informa
/
1 MIN READ
News

Microsoft Puts Out Trojan Killer

The software tool will clean computers infected with a trojan linked to a late June attack by Russian hackers.
Microsoft has posted a software tool that cleans computers infected with a Trojan horse linked to the late June attack by Russian hackers who managed to compromise Web servers and users' machines that viewed pages on those sites.

Similar to previous tools that Microsoft has made available for such worms as Sasser and Blaster, the Download.Ject Payload Detection and Removal Tool is available free of charge from company's Web site. It's petite, just 118 Kbytes in size.

The tool sniffs for the Trojan Berbew--the payload that Download.Ject injected onto users' PCs via vulnerabilities in Internet Explorer--and deletes them.

While the original attack was relatively mild in comparison with, say, Sasser or even Mydoom, Microsoft put some scary language into the online description of the tool.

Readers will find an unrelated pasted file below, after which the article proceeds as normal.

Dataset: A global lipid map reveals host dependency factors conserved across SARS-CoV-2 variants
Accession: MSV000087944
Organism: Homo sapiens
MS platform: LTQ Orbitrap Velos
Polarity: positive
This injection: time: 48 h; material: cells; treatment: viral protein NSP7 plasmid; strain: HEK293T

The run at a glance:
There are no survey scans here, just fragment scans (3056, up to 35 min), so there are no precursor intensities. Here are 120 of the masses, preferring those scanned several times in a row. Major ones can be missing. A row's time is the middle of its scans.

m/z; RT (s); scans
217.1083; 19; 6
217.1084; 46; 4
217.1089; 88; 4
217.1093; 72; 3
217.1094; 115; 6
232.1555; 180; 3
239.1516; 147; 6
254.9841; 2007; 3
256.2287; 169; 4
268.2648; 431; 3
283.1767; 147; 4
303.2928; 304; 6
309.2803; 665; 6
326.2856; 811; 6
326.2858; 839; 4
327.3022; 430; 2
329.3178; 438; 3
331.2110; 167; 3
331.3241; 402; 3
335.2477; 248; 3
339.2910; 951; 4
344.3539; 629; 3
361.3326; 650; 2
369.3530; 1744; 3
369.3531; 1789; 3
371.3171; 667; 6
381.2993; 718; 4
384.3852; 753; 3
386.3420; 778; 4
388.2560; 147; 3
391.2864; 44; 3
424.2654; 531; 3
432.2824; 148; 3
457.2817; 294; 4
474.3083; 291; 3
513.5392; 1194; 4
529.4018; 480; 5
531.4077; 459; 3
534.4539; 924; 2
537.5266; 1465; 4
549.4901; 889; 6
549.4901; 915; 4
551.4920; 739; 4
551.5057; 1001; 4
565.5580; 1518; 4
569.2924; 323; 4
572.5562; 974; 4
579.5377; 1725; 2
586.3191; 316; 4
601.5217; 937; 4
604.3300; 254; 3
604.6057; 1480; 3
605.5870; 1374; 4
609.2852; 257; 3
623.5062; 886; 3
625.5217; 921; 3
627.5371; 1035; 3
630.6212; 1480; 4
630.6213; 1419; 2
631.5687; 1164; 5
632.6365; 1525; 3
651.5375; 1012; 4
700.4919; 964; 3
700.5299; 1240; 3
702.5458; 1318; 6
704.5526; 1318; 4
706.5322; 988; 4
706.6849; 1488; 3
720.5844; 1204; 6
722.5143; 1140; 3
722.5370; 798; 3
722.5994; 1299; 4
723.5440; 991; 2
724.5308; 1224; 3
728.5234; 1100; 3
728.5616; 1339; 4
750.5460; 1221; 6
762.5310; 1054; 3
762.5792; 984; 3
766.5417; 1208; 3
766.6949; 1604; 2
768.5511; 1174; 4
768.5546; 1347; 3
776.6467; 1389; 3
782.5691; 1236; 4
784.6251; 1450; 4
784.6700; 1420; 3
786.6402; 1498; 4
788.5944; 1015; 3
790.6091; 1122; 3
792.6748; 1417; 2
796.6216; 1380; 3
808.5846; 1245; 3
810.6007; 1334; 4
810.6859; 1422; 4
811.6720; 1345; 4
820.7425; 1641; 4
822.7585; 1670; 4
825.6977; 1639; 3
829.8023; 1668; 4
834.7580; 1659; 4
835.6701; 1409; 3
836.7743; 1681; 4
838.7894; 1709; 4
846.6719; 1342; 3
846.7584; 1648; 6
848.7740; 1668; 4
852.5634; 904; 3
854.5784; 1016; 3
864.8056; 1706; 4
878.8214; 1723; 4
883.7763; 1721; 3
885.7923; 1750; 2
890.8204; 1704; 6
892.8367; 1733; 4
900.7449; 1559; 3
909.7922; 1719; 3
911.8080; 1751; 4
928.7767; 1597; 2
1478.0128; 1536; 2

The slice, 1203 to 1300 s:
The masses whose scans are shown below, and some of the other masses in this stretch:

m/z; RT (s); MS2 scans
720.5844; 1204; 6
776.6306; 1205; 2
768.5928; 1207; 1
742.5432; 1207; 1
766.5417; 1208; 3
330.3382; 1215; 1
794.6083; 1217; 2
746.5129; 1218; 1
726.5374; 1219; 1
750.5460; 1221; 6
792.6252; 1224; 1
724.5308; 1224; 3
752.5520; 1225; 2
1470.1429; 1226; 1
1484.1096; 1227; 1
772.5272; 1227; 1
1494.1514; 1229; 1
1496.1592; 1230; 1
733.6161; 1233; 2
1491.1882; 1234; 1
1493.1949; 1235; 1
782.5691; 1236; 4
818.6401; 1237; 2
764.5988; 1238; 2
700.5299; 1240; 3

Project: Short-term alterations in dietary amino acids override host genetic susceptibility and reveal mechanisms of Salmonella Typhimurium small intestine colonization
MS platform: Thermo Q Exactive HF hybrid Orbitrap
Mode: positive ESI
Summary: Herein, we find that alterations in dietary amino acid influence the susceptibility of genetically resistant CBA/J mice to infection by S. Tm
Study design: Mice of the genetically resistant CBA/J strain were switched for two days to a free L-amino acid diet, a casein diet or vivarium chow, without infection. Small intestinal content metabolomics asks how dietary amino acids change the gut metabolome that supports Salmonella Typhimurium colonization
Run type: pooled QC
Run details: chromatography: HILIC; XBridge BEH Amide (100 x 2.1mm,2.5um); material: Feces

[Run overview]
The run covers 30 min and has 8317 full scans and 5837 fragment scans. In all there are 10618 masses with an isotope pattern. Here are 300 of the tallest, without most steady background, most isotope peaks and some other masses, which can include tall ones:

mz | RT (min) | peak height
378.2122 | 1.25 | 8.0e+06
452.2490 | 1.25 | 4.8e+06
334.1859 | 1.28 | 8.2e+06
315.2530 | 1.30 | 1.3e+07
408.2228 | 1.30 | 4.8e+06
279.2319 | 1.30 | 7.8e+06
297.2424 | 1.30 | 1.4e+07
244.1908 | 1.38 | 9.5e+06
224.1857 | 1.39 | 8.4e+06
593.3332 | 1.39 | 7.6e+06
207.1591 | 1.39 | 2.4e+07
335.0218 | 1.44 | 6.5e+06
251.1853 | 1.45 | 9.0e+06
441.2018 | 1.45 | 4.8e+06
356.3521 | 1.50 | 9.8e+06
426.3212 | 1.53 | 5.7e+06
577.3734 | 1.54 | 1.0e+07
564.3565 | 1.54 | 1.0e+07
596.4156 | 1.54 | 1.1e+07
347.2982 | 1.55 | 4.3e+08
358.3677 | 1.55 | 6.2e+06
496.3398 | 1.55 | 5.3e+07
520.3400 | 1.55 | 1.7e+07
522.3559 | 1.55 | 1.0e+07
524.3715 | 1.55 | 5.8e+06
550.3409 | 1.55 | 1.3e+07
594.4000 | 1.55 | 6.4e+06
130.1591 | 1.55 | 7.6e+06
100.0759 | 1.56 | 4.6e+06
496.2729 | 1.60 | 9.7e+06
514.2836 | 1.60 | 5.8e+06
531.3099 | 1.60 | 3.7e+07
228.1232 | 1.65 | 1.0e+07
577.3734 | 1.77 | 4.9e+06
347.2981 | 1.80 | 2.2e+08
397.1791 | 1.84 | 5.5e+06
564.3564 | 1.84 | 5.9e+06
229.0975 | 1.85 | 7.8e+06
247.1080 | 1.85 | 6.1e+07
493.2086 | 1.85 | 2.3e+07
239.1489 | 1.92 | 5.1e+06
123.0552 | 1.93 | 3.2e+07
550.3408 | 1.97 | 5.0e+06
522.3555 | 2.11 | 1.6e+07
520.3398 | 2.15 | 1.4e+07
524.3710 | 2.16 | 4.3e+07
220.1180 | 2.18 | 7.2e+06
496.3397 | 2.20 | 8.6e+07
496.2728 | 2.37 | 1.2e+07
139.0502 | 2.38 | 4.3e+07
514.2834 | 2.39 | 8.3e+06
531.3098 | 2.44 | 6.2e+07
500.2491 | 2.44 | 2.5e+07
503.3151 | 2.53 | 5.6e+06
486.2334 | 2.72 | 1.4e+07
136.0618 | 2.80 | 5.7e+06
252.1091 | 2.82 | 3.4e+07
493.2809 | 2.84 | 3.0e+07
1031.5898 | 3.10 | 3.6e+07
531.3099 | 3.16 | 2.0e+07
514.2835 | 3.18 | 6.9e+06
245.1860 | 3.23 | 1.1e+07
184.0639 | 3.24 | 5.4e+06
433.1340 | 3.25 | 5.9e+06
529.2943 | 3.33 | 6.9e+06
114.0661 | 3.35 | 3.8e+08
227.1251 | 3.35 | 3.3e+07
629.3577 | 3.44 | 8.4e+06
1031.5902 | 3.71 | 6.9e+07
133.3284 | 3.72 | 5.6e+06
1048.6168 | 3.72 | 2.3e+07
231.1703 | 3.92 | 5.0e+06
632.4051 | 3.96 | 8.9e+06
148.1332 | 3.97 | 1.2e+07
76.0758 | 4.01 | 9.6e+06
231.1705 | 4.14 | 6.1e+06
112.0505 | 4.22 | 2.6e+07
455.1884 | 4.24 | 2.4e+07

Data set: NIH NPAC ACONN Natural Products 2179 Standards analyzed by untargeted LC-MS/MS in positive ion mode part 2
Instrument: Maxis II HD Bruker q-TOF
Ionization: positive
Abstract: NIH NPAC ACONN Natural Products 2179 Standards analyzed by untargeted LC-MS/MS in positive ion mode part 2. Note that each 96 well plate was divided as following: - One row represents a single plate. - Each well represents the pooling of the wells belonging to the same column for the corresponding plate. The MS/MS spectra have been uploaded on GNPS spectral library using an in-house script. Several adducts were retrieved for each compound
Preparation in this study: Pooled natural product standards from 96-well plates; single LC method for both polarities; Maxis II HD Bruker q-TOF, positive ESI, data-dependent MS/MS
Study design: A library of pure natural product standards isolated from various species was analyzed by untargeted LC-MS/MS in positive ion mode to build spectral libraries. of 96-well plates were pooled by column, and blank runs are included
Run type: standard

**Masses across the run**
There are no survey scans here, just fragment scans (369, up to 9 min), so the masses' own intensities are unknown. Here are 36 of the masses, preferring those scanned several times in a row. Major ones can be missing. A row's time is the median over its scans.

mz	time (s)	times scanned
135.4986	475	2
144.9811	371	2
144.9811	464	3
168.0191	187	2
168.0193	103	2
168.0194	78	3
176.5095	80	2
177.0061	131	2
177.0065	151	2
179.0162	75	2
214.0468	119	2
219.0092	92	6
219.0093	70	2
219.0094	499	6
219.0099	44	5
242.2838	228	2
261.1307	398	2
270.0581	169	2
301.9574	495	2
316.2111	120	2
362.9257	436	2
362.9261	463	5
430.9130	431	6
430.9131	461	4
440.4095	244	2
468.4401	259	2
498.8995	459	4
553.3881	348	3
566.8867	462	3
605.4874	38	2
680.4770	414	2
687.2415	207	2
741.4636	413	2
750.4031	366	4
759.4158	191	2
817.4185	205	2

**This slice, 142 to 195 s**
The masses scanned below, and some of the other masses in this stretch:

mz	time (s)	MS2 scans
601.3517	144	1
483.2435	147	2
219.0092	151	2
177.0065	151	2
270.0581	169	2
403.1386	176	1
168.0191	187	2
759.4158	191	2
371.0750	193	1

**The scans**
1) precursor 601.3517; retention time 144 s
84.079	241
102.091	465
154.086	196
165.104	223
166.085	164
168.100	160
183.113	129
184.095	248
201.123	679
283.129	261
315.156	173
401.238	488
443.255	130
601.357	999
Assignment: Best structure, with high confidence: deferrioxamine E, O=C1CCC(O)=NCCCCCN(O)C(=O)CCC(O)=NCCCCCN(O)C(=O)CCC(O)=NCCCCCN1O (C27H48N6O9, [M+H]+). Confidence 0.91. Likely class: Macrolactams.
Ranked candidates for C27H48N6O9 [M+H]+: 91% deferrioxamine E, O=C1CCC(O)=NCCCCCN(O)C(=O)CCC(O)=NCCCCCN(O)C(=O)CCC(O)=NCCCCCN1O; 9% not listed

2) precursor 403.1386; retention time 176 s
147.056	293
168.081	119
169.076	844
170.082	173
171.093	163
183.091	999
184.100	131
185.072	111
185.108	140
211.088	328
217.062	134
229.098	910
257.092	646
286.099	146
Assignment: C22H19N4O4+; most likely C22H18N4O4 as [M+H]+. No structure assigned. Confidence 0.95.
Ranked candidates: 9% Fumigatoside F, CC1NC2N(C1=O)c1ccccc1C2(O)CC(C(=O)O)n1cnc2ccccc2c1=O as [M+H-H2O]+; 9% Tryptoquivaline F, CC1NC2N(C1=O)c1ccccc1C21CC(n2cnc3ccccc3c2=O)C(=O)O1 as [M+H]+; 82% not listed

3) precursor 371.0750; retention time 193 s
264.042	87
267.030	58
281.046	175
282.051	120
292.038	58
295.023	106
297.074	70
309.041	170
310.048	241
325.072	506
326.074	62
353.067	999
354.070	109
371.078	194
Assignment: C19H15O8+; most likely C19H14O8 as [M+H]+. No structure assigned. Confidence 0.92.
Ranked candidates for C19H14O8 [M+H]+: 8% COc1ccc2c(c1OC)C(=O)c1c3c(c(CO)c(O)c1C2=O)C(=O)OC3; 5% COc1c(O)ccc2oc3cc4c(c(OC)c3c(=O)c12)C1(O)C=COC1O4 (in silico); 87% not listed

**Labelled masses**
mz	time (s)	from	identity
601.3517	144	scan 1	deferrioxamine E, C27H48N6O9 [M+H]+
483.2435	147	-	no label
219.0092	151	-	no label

"When this Trojan Horse runs on the user's computer, it may perform several actions, including monitoring Internet access to capture sensitive information such as logon names and passwords, or opening fake dialog boxes that prompt the user to enter confidential information such as ATM card codes, credit-card numbers, or other confidential information," Microsoft said on the site.

Tools of this ilk have been very popular with users, who have downloaded millions of copies from the Microsoft site. Since the Blaster cleaner was released in January, some 40 million customers have used the tools, said Microsoft.

The cleaner is the latest effort by Microsoft to put the attack behind it. On July 2, the company posted a Critical update to Windows which disables the ADODB.Stream component, which the hackers used to invisibly plant Trojans on users' PCs.

Even though Microsoft posted a large number of patches on Tuesday, no permanent plug has been issued for the hole used by the attack.

Editor's Choice
Brian T. Horowitz, Contributing Reporter
Samuel Greengard, Contributing Reporter
Nathan Eddy, Freelance Writer
Brandon Taylor, Digital Editorial Program Manager
Jessica Davis, Senior Editor
Cynthia Harvey, Freelance Journalist, InformationWeek
Sara Peters, Editor-in-Chief, InformationWeek / Network Computing